Wouldn't this be a case of that? He was trying go get his PS3 to talk to his Linux programs.
                ..
                Sorry that is not in the current incredibly short and pathetic list of exceptions. Note that even making backup copies of your own personally bought DVD's is technically a violation of the DMCA.


                But GeoHotz was not "circumventing a technological protection measure that effectively controls access to a protected work" - since there is no protected work in a PS3 running LInux!

                So how was he breaking the law?

                 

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                  Anonymous Coward, Mar 17th, 2011 @ 12:37pm

                  Re: Re: Re: Re: Re: Re: Re:

                  Probably the last thing we would expect to see on the PS3, after 3 years it seems legendary iPhone hacker George Hotz (Geohot) has managed to crack the PS3 security in under a month (Geohot was the first person to unlock the iPhone). He has posted on his blog that he has full hypervisor access and read/write access to the entire system memory. He also says that this is not patchable and plans to reveal the method soon. There is still more work to be done according to Geohot.

                  http://www.ps3hax.net/2010/01/ps3-finally-hacked-by-geohot/#axzz1Gt4OAI8h

                  Sort of self explanatory, isn't it?

                   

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                    Gwiz (profile), Mar 17th, 2011 @ 1:04pm

                    Re: Re: Re: Re: Re: Re: Re: Re:

                    Sort of self explanatory, isn't it?

                    No, not really. If GeoHot's intentions (don't know - guessing here) were to replace the Other OS option then what he describes in his blog sounds like the first steps towards that. Still looks like circumventing the technological protections in order to gain interoperability between the PS3's OS and Linux programs to me.

                     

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                      Anonymous Coward, Mar 17th, 2011 @ 8:08pm

                      Re: Re: Re: Re: Re: Re: Re: Re: Re:

                      Actually, his target was the "decryption keys". Sounds pretty much like a guy trying to circumvent security, no?

                       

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                        Gwiz (profile), Mar 17th, 2011 @ 8:34pm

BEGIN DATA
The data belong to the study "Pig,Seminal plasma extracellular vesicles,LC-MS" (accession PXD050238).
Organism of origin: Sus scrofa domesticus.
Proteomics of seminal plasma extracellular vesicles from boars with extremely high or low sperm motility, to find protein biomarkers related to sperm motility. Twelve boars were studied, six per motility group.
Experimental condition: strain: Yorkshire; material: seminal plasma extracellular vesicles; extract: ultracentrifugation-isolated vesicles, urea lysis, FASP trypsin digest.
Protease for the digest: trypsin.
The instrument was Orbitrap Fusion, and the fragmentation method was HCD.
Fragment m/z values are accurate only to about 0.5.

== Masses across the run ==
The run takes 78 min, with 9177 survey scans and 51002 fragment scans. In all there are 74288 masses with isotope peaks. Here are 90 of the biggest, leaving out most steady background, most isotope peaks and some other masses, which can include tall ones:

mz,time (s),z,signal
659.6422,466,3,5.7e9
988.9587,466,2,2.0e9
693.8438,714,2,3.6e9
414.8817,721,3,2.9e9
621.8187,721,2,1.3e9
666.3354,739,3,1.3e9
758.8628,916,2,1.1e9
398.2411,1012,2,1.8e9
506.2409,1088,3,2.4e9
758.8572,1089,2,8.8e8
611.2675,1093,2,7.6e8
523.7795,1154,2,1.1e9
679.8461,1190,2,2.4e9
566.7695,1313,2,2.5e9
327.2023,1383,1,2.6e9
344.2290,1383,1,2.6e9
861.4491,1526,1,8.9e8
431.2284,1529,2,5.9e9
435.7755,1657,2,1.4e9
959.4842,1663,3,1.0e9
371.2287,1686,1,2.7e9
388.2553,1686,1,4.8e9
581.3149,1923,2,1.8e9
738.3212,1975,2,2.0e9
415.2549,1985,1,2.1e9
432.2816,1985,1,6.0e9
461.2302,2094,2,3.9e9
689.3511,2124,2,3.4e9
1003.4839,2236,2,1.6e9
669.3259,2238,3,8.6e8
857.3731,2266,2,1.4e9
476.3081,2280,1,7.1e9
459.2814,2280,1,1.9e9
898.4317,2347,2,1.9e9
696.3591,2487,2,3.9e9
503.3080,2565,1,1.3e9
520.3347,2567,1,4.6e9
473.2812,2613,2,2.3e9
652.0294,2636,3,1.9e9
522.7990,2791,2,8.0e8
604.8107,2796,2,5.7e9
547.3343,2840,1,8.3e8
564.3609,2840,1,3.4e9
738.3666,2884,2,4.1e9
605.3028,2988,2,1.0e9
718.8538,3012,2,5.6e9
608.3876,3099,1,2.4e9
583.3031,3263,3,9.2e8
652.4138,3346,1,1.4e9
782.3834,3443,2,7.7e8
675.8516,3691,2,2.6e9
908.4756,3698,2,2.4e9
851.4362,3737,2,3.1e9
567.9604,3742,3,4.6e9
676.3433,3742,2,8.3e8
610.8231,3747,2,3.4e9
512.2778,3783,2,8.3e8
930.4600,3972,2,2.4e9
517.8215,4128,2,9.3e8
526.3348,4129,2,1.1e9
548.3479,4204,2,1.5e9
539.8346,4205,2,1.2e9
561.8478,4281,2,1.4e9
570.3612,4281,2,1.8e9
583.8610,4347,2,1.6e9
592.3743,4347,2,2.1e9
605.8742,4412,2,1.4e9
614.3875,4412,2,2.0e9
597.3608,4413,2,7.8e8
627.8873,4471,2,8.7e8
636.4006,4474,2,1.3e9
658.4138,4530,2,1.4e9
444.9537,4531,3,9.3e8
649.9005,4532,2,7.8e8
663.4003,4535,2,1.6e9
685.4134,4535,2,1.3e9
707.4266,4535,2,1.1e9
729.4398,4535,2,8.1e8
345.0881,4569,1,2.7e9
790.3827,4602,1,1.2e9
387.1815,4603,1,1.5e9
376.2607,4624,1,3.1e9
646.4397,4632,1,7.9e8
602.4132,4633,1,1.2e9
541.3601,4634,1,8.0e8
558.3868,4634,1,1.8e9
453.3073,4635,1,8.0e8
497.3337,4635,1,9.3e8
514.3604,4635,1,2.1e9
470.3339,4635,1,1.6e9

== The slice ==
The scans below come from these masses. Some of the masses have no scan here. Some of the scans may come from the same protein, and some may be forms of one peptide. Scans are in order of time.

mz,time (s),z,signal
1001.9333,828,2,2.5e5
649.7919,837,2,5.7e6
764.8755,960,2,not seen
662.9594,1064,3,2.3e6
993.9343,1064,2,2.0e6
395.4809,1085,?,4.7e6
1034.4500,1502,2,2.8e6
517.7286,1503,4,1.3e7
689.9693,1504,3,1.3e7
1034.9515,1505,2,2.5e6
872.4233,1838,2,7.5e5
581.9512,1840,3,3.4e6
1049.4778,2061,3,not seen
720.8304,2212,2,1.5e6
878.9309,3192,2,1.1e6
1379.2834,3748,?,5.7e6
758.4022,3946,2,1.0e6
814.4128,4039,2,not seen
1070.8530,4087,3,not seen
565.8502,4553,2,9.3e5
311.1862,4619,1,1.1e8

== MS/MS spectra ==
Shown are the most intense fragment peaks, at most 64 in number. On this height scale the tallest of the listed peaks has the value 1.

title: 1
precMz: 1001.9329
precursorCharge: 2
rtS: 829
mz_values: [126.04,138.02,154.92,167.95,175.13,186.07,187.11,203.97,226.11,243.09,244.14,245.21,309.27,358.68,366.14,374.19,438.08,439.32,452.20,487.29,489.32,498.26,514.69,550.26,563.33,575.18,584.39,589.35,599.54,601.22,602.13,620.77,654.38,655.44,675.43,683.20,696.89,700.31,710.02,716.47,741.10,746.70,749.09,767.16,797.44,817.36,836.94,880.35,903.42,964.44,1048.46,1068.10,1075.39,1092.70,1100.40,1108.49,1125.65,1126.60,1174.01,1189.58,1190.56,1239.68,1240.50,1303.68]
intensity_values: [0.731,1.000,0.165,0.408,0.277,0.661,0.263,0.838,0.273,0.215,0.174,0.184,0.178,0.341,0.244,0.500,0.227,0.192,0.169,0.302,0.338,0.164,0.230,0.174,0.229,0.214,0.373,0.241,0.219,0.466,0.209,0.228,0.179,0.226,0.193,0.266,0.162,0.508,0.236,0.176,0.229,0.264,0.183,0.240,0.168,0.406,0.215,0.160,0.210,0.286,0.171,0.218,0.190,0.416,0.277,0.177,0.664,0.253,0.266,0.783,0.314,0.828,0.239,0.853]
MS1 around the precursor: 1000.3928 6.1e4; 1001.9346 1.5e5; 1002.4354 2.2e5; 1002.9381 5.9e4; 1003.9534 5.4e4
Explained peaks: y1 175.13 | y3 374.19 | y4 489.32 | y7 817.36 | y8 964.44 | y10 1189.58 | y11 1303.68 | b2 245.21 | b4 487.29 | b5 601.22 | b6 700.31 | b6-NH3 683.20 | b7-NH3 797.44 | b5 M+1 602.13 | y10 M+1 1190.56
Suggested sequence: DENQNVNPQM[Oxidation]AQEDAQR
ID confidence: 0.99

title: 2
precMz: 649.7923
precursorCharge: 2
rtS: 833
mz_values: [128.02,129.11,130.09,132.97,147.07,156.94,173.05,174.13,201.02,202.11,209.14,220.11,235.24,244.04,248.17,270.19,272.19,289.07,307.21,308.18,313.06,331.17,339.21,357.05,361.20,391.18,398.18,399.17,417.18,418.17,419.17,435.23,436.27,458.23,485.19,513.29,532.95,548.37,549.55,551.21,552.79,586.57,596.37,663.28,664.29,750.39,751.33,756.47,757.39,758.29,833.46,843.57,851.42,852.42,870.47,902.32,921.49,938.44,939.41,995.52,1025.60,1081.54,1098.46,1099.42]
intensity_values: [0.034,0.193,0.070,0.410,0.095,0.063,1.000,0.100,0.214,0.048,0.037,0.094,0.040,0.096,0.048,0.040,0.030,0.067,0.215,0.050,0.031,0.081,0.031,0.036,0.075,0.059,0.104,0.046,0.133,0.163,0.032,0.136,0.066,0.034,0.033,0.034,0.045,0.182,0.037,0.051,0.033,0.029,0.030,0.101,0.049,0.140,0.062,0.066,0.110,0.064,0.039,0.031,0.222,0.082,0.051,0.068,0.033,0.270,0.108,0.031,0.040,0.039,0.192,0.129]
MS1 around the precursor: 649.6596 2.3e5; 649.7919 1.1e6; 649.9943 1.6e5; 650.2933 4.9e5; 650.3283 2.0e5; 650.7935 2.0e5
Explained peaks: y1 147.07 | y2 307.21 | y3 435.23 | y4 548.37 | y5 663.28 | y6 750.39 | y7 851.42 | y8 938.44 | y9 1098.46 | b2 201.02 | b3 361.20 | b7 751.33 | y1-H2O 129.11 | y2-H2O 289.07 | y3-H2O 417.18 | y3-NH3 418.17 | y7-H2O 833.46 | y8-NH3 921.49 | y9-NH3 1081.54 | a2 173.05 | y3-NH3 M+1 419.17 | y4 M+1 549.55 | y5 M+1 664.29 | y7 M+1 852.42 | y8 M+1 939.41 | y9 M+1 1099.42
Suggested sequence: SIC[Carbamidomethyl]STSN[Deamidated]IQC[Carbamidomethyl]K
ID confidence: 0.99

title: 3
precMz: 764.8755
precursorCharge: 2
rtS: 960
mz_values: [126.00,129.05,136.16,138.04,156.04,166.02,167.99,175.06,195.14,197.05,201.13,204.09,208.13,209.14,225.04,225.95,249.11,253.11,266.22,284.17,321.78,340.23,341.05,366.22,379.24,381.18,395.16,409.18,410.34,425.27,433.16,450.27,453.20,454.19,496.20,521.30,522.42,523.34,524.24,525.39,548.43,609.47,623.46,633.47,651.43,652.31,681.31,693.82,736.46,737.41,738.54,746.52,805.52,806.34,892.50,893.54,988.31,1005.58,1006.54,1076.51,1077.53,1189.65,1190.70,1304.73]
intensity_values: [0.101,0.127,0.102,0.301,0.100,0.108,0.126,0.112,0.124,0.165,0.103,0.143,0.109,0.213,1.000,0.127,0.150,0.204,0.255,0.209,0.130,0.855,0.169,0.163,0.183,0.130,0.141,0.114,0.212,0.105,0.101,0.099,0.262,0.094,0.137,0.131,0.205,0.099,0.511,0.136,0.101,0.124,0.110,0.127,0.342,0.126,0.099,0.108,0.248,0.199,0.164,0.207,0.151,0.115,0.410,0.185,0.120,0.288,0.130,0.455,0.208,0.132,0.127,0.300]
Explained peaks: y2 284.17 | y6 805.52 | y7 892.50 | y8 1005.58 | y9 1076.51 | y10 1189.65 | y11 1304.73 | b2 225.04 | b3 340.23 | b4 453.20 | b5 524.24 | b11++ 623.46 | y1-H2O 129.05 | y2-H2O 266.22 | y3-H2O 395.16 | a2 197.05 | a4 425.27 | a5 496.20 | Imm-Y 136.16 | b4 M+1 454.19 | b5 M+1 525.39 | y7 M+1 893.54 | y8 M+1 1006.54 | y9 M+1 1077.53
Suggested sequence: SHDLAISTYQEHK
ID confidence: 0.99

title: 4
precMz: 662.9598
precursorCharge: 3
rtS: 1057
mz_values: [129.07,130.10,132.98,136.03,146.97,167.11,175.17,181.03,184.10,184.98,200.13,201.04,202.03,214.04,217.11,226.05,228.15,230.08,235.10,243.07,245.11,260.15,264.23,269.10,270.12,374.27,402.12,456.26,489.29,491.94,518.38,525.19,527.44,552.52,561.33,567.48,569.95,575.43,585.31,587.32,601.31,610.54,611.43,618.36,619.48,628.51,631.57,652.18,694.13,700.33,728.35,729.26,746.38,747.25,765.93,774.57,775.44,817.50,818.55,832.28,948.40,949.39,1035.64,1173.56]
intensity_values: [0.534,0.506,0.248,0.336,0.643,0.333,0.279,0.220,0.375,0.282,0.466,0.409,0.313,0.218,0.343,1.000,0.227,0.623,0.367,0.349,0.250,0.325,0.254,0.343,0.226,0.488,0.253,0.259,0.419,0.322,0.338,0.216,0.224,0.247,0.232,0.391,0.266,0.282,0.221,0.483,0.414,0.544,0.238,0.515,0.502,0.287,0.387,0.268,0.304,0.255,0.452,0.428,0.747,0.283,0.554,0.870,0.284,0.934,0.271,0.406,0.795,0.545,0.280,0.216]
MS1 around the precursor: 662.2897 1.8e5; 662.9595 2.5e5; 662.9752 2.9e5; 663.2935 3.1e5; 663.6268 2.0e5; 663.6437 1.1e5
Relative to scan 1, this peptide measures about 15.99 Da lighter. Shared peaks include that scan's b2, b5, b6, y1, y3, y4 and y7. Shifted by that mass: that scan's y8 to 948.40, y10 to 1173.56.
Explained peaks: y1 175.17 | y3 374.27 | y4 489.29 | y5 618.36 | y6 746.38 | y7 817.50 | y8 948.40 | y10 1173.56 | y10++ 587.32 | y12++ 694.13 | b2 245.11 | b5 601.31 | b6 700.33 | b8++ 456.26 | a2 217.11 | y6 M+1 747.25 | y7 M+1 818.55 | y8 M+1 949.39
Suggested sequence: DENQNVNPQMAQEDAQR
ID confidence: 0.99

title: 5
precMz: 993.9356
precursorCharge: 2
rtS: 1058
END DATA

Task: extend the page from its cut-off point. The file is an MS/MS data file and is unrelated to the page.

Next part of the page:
Re: Re: Re: Re: Re: Re: Re: Re: Re: Re:

                        Actually, his target was the "decryption keys". Sounds pretty much like a guy trying to circumvent security, no?

                        Perhaps. But was it a step towards restoring the Other OS feature?

                        Look, I don't know all the specifics of this case. But it seems to me that the intent of the exception described in the text of the DMCA law at subsection (f) was included by congress for a situation exactly like this one.

                         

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                    Eugene (profile), Mar 17th, 2011 @ 2:17pm

                    Re: Re: Re: Re: Re: Re: Re: Re:

                    So your proof that this is in violation of DMCA is an article that shows us how shitty Sony's security is?

                     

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                    Richard (profile), Mar 17th, 2011 @ 2:47pm

                    Re: Re: Re: Re: Re: Re: Re: Re:

                    Sort of self explanatory, isn't it?

                    No.

                    I repeat - where is the protected work?

                    There are many perfectly legitimate reasons to do what GeoHotz has done - such as to allow user written games to utilise the graphics hardware. We have a whole labful of PS3's that are sitting idle because of this stupid barrier.

                     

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                      Anonymous Coward, Mar 18th, 2011 @ 7:30am

                      Re: Re: Re: Re: Re: Re: Re: Re: Re:

                      To do so, he had to circumvent protection software that blocked this act.

                       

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                        Richard (profile), Mar 20th, 2011 @ 3:55pm

                        Re: Re: Re: Re: Re: Re: Re: Re: Re: Re:

                        But the protection software didn't have anything to protect - so why is is illegal?

                         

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                        Richard (profile), Mar 20th, 2011 @ 4:15pm

                        Re: Re: Re: Re: Re: Re: Re: Re: Re: Re:

                        To clarify - you cannot stop anyone from doing something just by inserting some "protection s/w" in their path. Legally the software has to be protecting something that is entitled to copyright protection against illegal copying.
                        You are confusing the fact that occasionally such s/w can impede an otherwise legal act with the fiction that you can legally stop any act by inserting "protection s/w" in its path even if such s/w is not in fact protecting anything.

                         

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                  HothMonster, Mar 17th, 2011 @ 3:40pm

                  Re: Re: Re: Re: Re: Re: Re: